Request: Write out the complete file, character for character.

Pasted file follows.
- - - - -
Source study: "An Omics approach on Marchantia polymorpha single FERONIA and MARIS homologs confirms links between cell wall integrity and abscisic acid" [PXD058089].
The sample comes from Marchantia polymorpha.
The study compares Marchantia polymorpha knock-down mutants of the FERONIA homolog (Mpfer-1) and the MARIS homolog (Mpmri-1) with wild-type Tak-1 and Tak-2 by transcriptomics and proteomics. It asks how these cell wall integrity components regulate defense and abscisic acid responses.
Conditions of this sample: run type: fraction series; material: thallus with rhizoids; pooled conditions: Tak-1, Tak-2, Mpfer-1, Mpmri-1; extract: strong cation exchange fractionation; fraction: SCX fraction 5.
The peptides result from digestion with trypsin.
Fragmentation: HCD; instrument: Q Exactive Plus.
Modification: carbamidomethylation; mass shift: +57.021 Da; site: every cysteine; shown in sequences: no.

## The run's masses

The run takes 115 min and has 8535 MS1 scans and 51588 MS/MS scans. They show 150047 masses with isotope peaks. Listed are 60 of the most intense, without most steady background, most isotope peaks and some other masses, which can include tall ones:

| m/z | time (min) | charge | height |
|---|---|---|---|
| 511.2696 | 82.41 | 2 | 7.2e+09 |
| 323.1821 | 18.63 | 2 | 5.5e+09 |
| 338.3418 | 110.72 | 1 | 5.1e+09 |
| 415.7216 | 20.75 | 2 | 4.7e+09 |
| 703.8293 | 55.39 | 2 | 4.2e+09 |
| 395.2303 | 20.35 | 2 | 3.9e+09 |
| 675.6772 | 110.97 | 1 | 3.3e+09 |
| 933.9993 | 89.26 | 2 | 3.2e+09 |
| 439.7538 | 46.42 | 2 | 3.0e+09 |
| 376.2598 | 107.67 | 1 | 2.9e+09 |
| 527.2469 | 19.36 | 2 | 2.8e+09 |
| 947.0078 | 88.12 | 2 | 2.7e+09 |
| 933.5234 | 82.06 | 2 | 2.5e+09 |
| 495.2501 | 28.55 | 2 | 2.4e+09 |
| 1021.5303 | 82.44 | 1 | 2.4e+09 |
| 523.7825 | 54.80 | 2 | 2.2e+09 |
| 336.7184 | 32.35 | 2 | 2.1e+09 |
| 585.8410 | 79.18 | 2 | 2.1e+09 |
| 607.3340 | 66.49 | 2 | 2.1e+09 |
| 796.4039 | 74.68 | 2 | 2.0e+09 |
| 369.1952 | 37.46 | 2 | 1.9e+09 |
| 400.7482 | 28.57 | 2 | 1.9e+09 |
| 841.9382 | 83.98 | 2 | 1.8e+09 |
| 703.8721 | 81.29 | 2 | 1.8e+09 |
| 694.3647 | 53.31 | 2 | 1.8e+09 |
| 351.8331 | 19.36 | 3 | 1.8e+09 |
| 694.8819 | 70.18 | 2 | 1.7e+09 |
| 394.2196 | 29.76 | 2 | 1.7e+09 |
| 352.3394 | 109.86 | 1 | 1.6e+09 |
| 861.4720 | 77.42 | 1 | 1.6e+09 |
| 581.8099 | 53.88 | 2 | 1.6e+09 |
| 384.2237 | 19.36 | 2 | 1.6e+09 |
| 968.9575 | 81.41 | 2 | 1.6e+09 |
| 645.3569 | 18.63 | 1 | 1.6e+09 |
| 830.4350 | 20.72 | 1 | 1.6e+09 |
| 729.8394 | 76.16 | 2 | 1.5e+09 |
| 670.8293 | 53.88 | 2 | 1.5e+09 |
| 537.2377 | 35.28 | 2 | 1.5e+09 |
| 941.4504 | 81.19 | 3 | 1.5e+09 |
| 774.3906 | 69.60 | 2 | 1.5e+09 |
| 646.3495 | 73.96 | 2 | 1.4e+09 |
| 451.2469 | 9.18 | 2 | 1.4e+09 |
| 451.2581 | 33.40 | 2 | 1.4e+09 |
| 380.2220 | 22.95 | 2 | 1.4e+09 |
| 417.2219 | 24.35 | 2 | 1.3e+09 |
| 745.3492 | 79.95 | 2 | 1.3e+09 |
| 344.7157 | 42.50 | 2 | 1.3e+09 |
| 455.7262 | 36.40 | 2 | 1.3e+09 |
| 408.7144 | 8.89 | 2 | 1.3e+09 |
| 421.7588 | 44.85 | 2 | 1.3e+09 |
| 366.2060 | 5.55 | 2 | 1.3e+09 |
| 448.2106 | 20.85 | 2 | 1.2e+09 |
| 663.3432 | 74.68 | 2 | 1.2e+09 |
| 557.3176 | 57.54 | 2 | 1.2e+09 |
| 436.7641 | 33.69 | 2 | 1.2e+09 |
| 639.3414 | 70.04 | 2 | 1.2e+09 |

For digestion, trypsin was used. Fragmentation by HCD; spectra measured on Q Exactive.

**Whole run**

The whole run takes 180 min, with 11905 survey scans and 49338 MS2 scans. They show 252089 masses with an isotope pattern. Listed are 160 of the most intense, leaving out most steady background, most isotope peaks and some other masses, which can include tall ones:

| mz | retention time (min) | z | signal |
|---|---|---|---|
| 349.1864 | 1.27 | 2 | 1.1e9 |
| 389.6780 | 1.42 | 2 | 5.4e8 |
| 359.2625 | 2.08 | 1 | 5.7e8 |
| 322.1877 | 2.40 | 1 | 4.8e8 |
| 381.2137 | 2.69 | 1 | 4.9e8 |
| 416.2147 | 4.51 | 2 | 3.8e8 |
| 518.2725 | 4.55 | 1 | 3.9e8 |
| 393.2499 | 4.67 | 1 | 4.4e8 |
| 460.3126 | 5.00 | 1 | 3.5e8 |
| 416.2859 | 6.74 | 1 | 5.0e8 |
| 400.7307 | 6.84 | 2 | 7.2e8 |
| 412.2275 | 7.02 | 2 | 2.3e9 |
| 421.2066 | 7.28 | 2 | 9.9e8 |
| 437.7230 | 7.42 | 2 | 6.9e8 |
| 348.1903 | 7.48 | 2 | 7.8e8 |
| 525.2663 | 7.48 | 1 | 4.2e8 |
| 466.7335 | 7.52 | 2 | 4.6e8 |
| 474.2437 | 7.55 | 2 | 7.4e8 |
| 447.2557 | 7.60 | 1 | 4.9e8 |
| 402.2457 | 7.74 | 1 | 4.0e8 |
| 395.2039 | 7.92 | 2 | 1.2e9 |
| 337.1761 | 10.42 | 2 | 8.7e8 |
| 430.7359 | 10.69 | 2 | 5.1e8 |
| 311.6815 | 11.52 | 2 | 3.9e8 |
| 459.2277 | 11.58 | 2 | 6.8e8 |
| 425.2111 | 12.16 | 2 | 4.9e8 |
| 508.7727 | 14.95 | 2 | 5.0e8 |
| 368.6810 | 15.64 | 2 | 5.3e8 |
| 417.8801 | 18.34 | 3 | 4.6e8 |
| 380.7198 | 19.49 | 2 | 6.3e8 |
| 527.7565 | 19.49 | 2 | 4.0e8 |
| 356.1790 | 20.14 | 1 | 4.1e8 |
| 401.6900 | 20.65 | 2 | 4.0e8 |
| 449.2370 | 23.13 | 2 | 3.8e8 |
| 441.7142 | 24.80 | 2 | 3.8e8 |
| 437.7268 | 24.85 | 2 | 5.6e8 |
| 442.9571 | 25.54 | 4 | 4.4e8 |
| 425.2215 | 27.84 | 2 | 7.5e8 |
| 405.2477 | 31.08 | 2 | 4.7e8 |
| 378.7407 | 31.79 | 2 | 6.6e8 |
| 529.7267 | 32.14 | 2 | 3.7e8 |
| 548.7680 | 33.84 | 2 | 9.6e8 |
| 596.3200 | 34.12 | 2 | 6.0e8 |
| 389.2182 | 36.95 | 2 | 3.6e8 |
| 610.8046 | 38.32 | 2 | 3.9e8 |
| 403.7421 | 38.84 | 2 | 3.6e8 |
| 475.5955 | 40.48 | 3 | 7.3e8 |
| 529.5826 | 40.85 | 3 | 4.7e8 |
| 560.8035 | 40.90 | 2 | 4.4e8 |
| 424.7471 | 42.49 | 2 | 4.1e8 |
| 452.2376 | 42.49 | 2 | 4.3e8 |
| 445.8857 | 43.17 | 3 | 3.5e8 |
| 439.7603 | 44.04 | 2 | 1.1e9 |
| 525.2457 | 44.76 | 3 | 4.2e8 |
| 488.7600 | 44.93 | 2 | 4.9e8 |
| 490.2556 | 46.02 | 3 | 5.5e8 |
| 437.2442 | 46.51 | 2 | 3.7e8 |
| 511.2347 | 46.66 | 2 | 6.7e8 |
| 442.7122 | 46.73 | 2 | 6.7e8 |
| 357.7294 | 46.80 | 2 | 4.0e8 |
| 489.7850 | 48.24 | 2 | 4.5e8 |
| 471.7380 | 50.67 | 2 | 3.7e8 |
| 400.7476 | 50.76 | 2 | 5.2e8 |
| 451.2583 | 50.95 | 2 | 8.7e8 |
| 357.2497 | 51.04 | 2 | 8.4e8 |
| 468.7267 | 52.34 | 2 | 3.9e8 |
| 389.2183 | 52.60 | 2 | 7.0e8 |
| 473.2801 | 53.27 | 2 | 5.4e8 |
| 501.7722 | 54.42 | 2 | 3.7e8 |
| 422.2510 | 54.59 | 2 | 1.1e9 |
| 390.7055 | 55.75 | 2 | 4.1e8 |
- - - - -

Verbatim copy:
Source study: "An Omics approach on Marchantia polymorpha single FERONIA and MARIS homologs confirms links between cell wall integrity and abscisic acid" [PXD058089].
The sample comes from Marchantia polymorpha.
The study compares Marchantia polymorpha knock-down mutants of the FERONIA homolog (Mpfer-1) and the MARIS homolog (Mpmri-1) with wild-type Tak-1 and Tak-2 by transcriptomics and proteomics. It asks how these cell wall integrity components regulate defense and abscisic acid responses.
Conditions of this sample: run type: fraction series; material: thallus with rhizoids; pooled conditions: Tak-1, Tak-2, Mpfer-1, Mpmri-1; extract: strong cation exchange fractionation; fraction: SCX fraction 5.
The peptides result from digestion with trypsin.
Fragmentation: HCD; instrument: Q Exactive Plus.
Modification: carbamidomethylation; mass shift: +57.021 Da; site: every cysteine; shown in sequences: no.

## The run's masses

The run takes 115 min and has 8535 MS1 scans and 51588 MS/MS scans. They show 150047 masses with isotope peaks. Listed are 60 of the most intense, without most steady background, most isotope peaks and some other masses, which can include tall ones:

| m/z | time (min) | charge | height |
|---|---|---|---|
| 511.2696 | 82.41 | 2 | 7.2e+09 |
| 323.1821 | 18.63 | 2 | 5.5e+09 |
| 338.3418 | 110.72 | 1 | 5.1e+09 |
| 415.7216 | 20.75 | 2 | 4.7e+09 |
| 703.8293 | 55.39 | 2 | 4.2e+09 |
| 395.2303 | 20.35 | 2 | 3.9e+09 |
| 675.6772 | 110.97 | 1 | 3.3e+09 |
| 933.9993 | 89.26 | 2 | 3.2e+09 |
| 439.7538 | 46.42 | 2 | 3.0e+09 |
| 376.2598 | 107.67 | 1 | 2.9e+09 |
| 527.2469 | 19.36 | 2 | 2.8e+09 |
| 947.0078 | 88.12 | 2 | 2.7e+09 |
| 933.5234 | 82.06 | 2 | 2.5e+09 |
| 495.2501 | 28.55 | 2 | 2.4e+09 |
| 1021.5303 | 82.44 | 1 | 2.4e+09 |
| 523.7825 | 54.80 | 2 | 2.2e+09 |
| 336.7184 | 32.35 | 2 | 2.1e+09 |
| 585.8410 | 79.18 | 2 | 2.1e+09 |
| 607.3340 | 66.49 | 2 | 2.1e+09 |
| 796.4039 | 74.68 | 2 | 2.0e+09 |
| 369.1952 | 37.46 | 2 | 1.9e+09 |
| 400.7482 | 28.57 | 2 | 1.9e+09 |
| 841.9382 | 83.98 | 2 | 1.8e+09 |
| 703.8721 | 81.29 | 2 | 1.8e+09 |
| 694.3647 | 53.31 | 2 | 1.8e+09 |
| 351.8331 | 19.36 | 3 | 1.8e+09 |
| 694.8819 | 70.18 | 2 | 1.7e+09 |
| 394.2196 | 29.76 | 2 | 1.7e+09 |
| 352.3394 | 109.86 | 1 | 1.6e+09 |
| 861.4720 | 77.42 | 1 | 1.6e+09 |
| 581.8099 | 53.88 | 2 | 1.6e+09 |
| 384.2237 | 19.36 | 2 | 1.6e+09 |
| 968.9575 | 81.41 | 2 | 1.6e+09 |
| 645.3569 | 18.63 | 1 | 1.6e+09 |
| 830.4350 | 20.72 | 1 | 1.6e+09 |
| 729.8394 | 76.16 | 2 | 1.5e+09 |
| 670.8293 | 53.88 | 2 | 1.5e+09 |
| 537.2377 | 35.28 | 2 | 1.5e+09 |
| 941.4504 | 81.19 | 3 | 1.5e+09 |
| 774.3906 | 69.60 | 2 | 1.5e+09 |
| 646.3495 | 73.96 | 2 | 1.4e+09 |
| 451.2469 | 9.18 | 2 | 1.4e+09 |
| 451.2581 | 33.40 | 2 | 1.4e+09 |
| 380.2220 | 22.95 | 2 | 1.4e+09 |
| 417.2219 | 24.35 | 2 | 1.3e+09 |
| 745.3492 | 79.95 | 2 | 1.3e+09 |
| 344.7157 | 42.50 | 2 | 1.3e+09 |
| 455.7262 | 36.40 | 2 | 1.3e+09 |
| 408.7144 | 8.89 | 2 | 1.3e+09 |
| 421.7588 | 44.85 | 2 | 1.3e+09 |
| 366.2060 | 5.55 | 2 | 1.3e+09 |
| 448.2106 | 20.85 | 2 | 1.2e+09 |
| 663.3432 | 74.68 | 2 | 1.2e+09 |
| 557.3176 | 57.54 | 2 | 1.2e+09 |
| 436.7641 | 33.69 | 2 | 1.2e+09 |
| 639.3414 | 70.04 | 2 | 1.2e+09 |

For digestion, trypsin was used. Fragmentation by HCD; spectra measured on Q Exactive.

**Whole run**

The whole run takes 180 min, with 11905 survey scans and 49338 MS2 scans. They show 252089 masses with an isotope pattern. Listed are 160 of the most intense, leaving out most steady background, most isotope peaks and some other masses, which can include tall ones:

| mz | retention time (min) | z | signal |
|---|---|---|---|
| 349.1864 | 1.27 | 2 | 1.1e9 |
| 389.6780 | 1.42 | 2 | 5.4e8 |
| 359.2625 | 2.08 | 1 | 5.7e8 |
| 322.1877 | 2.40 | 1 | 4.8e8 |
| 381.2137 | 2.69 | 1 | 4.9e8 |
| 416.2147 | 4.51 | 2 | 3.8e8 |
| 518.2725 | 4.55 | 1 | 3.9e8 |
| 393.2499 | 4.67 | 1 | 4.4e8 |
| 460.3126 | 5.00 | 1 | 3.5e8 |
| 416.2859 | 6.74 | 1 | 5.0e8 |
| 400.7307 | 6.84 | 2 | 7.2e8 |
| 412.2275 | 7.02 | 2 | 2.3e9 |
| 421.2066 | 7.28 | 2 | 9.9e8 |
| 437.7230 | 7.42 | 2 | 6.9e8 |
| 348.1903 | 7.48 | 2 | 7.8e8 |
| 525.2663 | 7.48 | 1 | 4.2e8 |
| 466.7335 | 7.52 | 2 | 4.6e8 |
| 474.2437 | 7.55 | 2 | 7.4e8 |
| 447.2557 | 7.60 | 1 | 4.9e8 |
| 402.2457 | 7.74 | 1 | 4.0e8 |
| 395.2039 | 7.92 | 2 | 1.2e9 |
| 337.1761 | 10.42 | 2 | 8.7e8 |
| 430.7359 | 10.69 | 2 | 5.1e8 |
| 311.6815 | 11.52 | 2 | 3.9e8 |
| 459.2277 | 11.58 | 2 | 6.8e8 |
| 425.2111 | 12.16 | 2 | 4.9e8 |
| 508.7727 | 14.95 | 2 | 5.0e8 |
| 368.6810 | 15.64 | 2 | 5.3e8 |
| 417.8801 | 18.34 | 3 | 4.6e8 |
| 380.7198 | 19.49 | 2 | 6.3e8 |
| 527.7565 | 19.49 | 2 | 4.0e8 |
| 356.1790 | 20.14 | 1 | 4.1e8 |
| 401.6900 | 20.65 | 2 | 4.0e8 |
| 449.2370 | 23.13 | 2 | 3.8e8 |
| 441.7142 | 24.80 | 2 | 3.8e8 |
| 437.7268 | 24.85 | 2 | 5.6e8 |
| 442.9571 | 25.54 | 4 | 4.4e8 |
| 425.2215 | 27.84 | 2 | 7.5e8 |
| 405.2477 | 31.08 | 2 | 4.7e8 |
| 378.7407 | 31.79 | 2 | 6.6e8 |
| 529.7267 | 32.14 | 2 | 3.7e8 |
| 548.7680 | 33.84 | 2 | 9.6e8 |
| 596.3200 | 34.12 | 2 | 6.0e8 |
| 389.2182 | 36.95 | 2 | 3.6e8 |
| 610.8046 | 38.32 | 2 | 3.9e8 |
| 403.7421 | 38.84 | 2 | 3.6e8 |
| 475.5955 | 40.48 | 3 | 7.3e8 |
| 529.5826 | 40.85 | 3 | 4.7e8 |
| 560.8035 | 40.90 | 2 | 4.4e8 |
| 424.7471 | 42.49 | 2 | 4.1e8 |
| 452.2376 | 42.49 | 2 | 4.3e8 |
| 445.8857 | 43.17 | 3 | 3.5e8 |
| 439.7603 | 44.04 | 2 | 1.1e9 |
| 525.2457 | 44.76 | 3 | 4.2e8 |
| 488.7600 | 44.93 | 2 | 4.9e8 |
| 490.2556 | 46.02 | 3 | 5.5e8 |
| 437.2442 | 46.51 | 2 | 3.7e8 |
| 511.2347 | 46.66 | 2 | 6.7e8 |
| 442.7122 | 46.73 | 2 | 6.7e8 |
| 357.7294 | 46.80 | 2 | 4.0e8 |
| 489.7850 | 48.24 | 2 | 4.5e8 |
| 471.7380 | 50.67 | 2 | 3.7e8 |
| 400.7476 | 50.76 | 2 | 5.2e8 |
| 451.2583 | 50.95 | 2 | 8.7e8 |
| 357.2497 | 51.04 | 2 | 8.4e8 |
| 468.7267 | 52.34 | 2 | 3.9e8 |
| 389.2183 | 52.60 | 2 | 7.0e8 |
| 473.2801 | 53.27 | 2 | 5.4e8 |
| 501.7722 | 54.42 | 2 | 3.7e8 |
| 422.2510 | 54.59 | 2 | 1.1e9 |
| 390.7055 | 55.75 | 2 | 4.1e8 |